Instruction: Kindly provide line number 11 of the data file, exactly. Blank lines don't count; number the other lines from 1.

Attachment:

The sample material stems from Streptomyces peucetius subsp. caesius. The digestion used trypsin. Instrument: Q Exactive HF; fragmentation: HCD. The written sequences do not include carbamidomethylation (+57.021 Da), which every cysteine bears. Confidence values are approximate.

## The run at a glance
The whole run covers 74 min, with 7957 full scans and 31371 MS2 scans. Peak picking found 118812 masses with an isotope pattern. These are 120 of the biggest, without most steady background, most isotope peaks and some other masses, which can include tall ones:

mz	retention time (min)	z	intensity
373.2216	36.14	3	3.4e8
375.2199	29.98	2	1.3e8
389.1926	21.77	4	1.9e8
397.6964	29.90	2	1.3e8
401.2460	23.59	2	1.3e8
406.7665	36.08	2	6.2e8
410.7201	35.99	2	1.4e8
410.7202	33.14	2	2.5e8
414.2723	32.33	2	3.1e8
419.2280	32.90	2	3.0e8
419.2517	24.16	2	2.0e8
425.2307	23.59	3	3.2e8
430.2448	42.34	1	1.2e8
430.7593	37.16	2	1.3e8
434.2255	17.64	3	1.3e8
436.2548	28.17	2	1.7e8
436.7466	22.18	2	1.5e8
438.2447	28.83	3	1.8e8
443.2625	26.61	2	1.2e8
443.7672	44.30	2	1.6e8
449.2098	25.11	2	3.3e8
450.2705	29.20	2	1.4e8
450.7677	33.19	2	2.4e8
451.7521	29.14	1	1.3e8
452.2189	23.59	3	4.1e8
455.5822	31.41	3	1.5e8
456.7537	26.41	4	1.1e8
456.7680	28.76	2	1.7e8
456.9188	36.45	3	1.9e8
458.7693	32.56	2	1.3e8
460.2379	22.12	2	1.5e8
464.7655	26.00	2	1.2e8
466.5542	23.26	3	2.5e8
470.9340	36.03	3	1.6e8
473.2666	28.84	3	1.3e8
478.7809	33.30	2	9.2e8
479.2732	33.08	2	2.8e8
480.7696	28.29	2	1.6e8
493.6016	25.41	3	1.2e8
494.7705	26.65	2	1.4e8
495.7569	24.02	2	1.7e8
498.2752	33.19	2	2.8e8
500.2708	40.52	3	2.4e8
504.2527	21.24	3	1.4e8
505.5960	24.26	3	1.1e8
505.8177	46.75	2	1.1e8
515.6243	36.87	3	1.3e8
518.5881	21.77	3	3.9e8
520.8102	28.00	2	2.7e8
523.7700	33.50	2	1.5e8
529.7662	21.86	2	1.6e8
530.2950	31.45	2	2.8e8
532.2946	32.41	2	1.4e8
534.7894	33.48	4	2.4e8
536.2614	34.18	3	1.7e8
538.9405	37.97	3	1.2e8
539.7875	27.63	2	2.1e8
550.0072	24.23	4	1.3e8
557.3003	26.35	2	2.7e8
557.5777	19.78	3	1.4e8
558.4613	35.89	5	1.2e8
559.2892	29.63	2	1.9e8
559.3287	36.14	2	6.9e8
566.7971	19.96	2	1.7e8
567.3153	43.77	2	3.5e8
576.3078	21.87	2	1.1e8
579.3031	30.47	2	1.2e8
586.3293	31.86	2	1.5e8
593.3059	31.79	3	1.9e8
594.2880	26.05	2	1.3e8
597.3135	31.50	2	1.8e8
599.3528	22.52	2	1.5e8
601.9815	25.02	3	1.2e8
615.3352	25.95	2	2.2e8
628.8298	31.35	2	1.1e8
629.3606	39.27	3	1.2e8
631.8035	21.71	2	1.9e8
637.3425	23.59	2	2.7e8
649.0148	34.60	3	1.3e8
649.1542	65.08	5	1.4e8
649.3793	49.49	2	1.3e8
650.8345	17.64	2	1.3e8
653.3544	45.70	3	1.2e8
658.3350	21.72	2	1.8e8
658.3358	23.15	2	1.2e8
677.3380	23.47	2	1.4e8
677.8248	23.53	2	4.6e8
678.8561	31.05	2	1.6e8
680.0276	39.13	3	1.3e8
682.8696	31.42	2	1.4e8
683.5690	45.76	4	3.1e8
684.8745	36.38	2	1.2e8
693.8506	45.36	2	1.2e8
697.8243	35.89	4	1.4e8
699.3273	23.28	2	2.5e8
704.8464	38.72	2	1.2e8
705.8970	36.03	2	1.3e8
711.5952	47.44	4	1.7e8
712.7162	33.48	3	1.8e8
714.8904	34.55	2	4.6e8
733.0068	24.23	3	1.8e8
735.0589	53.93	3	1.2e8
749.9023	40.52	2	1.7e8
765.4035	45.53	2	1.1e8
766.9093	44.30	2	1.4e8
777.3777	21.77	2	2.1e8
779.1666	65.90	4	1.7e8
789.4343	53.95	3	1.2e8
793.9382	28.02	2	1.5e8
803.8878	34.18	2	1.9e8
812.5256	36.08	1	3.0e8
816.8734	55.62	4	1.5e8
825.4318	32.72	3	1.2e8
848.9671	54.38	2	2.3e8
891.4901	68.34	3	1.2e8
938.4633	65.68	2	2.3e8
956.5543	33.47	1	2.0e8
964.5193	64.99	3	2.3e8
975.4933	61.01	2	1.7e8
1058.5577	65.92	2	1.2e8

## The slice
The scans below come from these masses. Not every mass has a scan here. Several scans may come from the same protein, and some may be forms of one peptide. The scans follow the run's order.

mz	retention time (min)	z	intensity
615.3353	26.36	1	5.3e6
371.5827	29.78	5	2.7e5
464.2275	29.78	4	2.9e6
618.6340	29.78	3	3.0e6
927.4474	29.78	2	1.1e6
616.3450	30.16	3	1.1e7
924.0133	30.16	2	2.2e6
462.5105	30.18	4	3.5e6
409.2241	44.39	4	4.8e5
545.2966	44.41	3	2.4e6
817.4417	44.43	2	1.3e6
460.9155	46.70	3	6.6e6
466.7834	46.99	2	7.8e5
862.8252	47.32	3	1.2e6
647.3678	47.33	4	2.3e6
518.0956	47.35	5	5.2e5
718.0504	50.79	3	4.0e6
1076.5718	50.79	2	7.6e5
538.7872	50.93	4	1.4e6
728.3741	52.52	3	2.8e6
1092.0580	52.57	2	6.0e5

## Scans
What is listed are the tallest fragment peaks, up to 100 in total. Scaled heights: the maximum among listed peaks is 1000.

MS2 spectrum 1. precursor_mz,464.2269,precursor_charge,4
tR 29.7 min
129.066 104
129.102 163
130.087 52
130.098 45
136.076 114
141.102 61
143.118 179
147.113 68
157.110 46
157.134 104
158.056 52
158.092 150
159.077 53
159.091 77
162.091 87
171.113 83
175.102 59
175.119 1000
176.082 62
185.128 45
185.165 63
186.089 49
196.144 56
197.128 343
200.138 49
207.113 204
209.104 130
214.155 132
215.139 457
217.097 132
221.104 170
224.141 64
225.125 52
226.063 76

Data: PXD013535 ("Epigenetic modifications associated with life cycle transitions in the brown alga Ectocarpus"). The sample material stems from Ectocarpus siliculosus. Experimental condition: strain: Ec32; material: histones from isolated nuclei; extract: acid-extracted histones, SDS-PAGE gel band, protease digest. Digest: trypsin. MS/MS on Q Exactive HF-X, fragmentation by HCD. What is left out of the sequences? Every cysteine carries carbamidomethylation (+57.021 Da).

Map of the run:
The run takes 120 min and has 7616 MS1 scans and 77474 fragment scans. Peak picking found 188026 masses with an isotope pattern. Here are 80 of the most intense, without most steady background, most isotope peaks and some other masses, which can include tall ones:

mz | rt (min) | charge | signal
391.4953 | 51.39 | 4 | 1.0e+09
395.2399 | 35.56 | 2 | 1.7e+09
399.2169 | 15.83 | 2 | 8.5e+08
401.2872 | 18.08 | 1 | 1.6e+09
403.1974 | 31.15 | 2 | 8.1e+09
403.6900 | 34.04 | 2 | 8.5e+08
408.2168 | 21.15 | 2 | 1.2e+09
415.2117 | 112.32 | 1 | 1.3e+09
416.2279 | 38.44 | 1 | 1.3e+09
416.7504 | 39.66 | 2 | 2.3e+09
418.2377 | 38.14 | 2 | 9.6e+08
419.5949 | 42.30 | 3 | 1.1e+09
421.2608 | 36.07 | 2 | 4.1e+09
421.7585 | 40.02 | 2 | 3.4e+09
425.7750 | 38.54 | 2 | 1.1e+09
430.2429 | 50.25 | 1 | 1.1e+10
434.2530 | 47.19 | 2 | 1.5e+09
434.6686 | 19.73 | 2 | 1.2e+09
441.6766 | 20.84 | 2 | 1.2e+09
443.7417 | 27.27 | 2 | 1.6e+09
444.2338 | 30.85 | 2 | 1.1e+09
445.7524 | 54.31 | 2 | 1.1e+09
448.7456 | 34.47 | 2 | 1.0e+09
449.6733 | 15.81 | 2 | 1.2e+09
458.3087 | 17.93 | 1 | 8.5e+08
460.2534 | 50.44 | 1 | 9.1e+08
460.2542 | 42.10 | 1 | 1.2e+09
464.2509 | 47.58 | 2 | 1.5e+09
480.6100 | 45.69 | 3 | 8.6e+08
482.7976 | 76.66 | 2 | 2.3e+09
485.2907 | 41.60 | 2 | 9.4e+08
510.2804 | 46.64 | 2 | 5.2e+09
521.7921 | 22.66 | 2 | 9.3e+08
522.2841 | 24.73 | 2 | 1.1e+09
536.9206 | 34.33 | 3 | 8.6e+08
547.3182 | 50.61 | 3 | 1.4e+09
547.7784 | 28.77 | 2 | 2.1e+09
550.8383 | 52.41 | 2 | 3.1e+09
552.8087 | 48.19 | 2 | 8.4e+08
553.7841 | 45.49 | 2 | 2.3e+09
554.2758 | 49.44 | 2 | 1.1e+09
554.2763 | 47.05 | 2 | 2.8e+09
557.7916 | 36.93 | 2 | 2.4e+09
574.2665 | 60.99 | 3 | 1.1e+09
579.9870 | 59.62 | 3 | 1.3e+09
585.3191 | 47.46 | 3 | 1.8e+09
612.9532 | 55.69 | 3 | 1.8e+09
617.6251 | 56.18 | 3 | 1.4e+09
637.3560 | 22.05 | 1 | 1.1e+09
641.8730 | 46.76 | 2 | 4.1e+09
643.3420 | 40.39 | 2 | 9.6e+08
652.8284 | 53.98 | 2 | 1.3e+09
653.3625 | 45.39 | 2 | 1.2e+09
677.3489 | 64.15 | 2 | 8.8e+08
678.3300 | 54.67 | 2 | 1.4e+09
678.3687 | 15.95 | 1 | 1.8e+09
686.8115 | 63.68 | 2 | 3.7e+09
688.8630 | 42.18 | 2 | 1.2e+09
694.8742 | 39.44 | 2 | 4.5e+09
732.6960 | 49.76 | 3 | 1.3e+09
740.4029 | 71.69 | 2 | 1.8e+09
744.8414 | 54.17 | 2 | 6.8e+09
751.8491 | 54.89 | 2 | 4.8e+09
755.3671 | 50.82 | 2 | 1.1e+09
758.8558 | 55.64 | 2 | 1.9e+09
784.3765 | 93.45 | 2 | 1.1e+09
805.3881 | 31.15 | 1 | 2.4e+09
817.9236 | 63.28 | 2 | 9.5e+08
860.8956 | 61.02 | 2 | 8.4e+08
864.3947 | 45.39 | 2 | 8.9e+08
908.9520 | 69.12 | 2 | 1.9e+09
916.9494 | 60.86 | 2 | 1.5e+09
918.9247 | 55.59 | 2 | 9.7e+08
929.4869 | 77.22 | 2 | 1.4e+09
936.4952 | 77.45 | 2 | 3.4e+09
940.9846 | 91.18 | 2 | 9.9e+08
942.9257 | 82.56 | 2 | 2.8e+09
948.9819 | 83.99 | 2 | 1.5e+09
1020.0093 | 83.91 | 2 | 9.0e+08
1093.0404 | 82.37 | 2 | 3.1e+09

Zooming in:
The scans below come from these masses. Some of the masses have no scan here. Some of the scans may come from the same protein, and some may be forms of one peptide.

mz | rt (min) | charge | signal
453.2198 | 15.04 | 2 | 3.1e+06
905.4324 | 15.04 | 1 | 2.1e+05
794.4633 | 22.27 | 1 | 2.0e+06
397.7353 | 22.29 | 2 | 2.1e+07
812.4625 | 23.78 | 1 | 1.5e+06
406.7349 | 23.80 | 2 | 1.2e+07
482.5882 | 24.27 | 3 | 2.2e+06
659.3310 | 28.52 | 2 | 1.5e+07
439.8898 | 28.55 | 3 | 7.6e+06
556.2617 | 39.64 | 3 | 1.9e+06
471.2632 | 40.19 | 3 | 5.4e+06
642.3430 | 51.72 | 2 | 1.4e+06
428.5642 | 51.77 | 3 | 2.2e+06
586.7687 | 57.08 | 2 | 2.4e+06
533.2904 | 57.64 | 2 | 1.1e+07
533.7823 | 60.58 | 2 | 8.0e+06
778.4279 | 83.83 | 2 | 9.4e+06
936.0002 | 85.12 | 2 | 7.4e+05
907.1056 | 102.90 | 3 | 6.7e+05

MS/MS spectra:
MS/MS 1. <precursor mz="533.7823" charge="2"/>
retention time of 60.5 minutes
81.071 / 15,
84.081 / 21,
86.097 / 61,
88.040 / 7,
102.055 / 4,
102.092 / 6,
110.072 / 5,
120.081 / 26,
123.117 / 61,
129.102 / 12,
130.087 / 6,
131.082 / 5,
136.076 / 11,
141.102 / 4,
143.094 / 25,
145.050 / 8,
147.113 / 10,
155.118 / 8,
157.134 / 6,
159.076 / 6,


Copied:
410.7201	35.99	2	1.4e8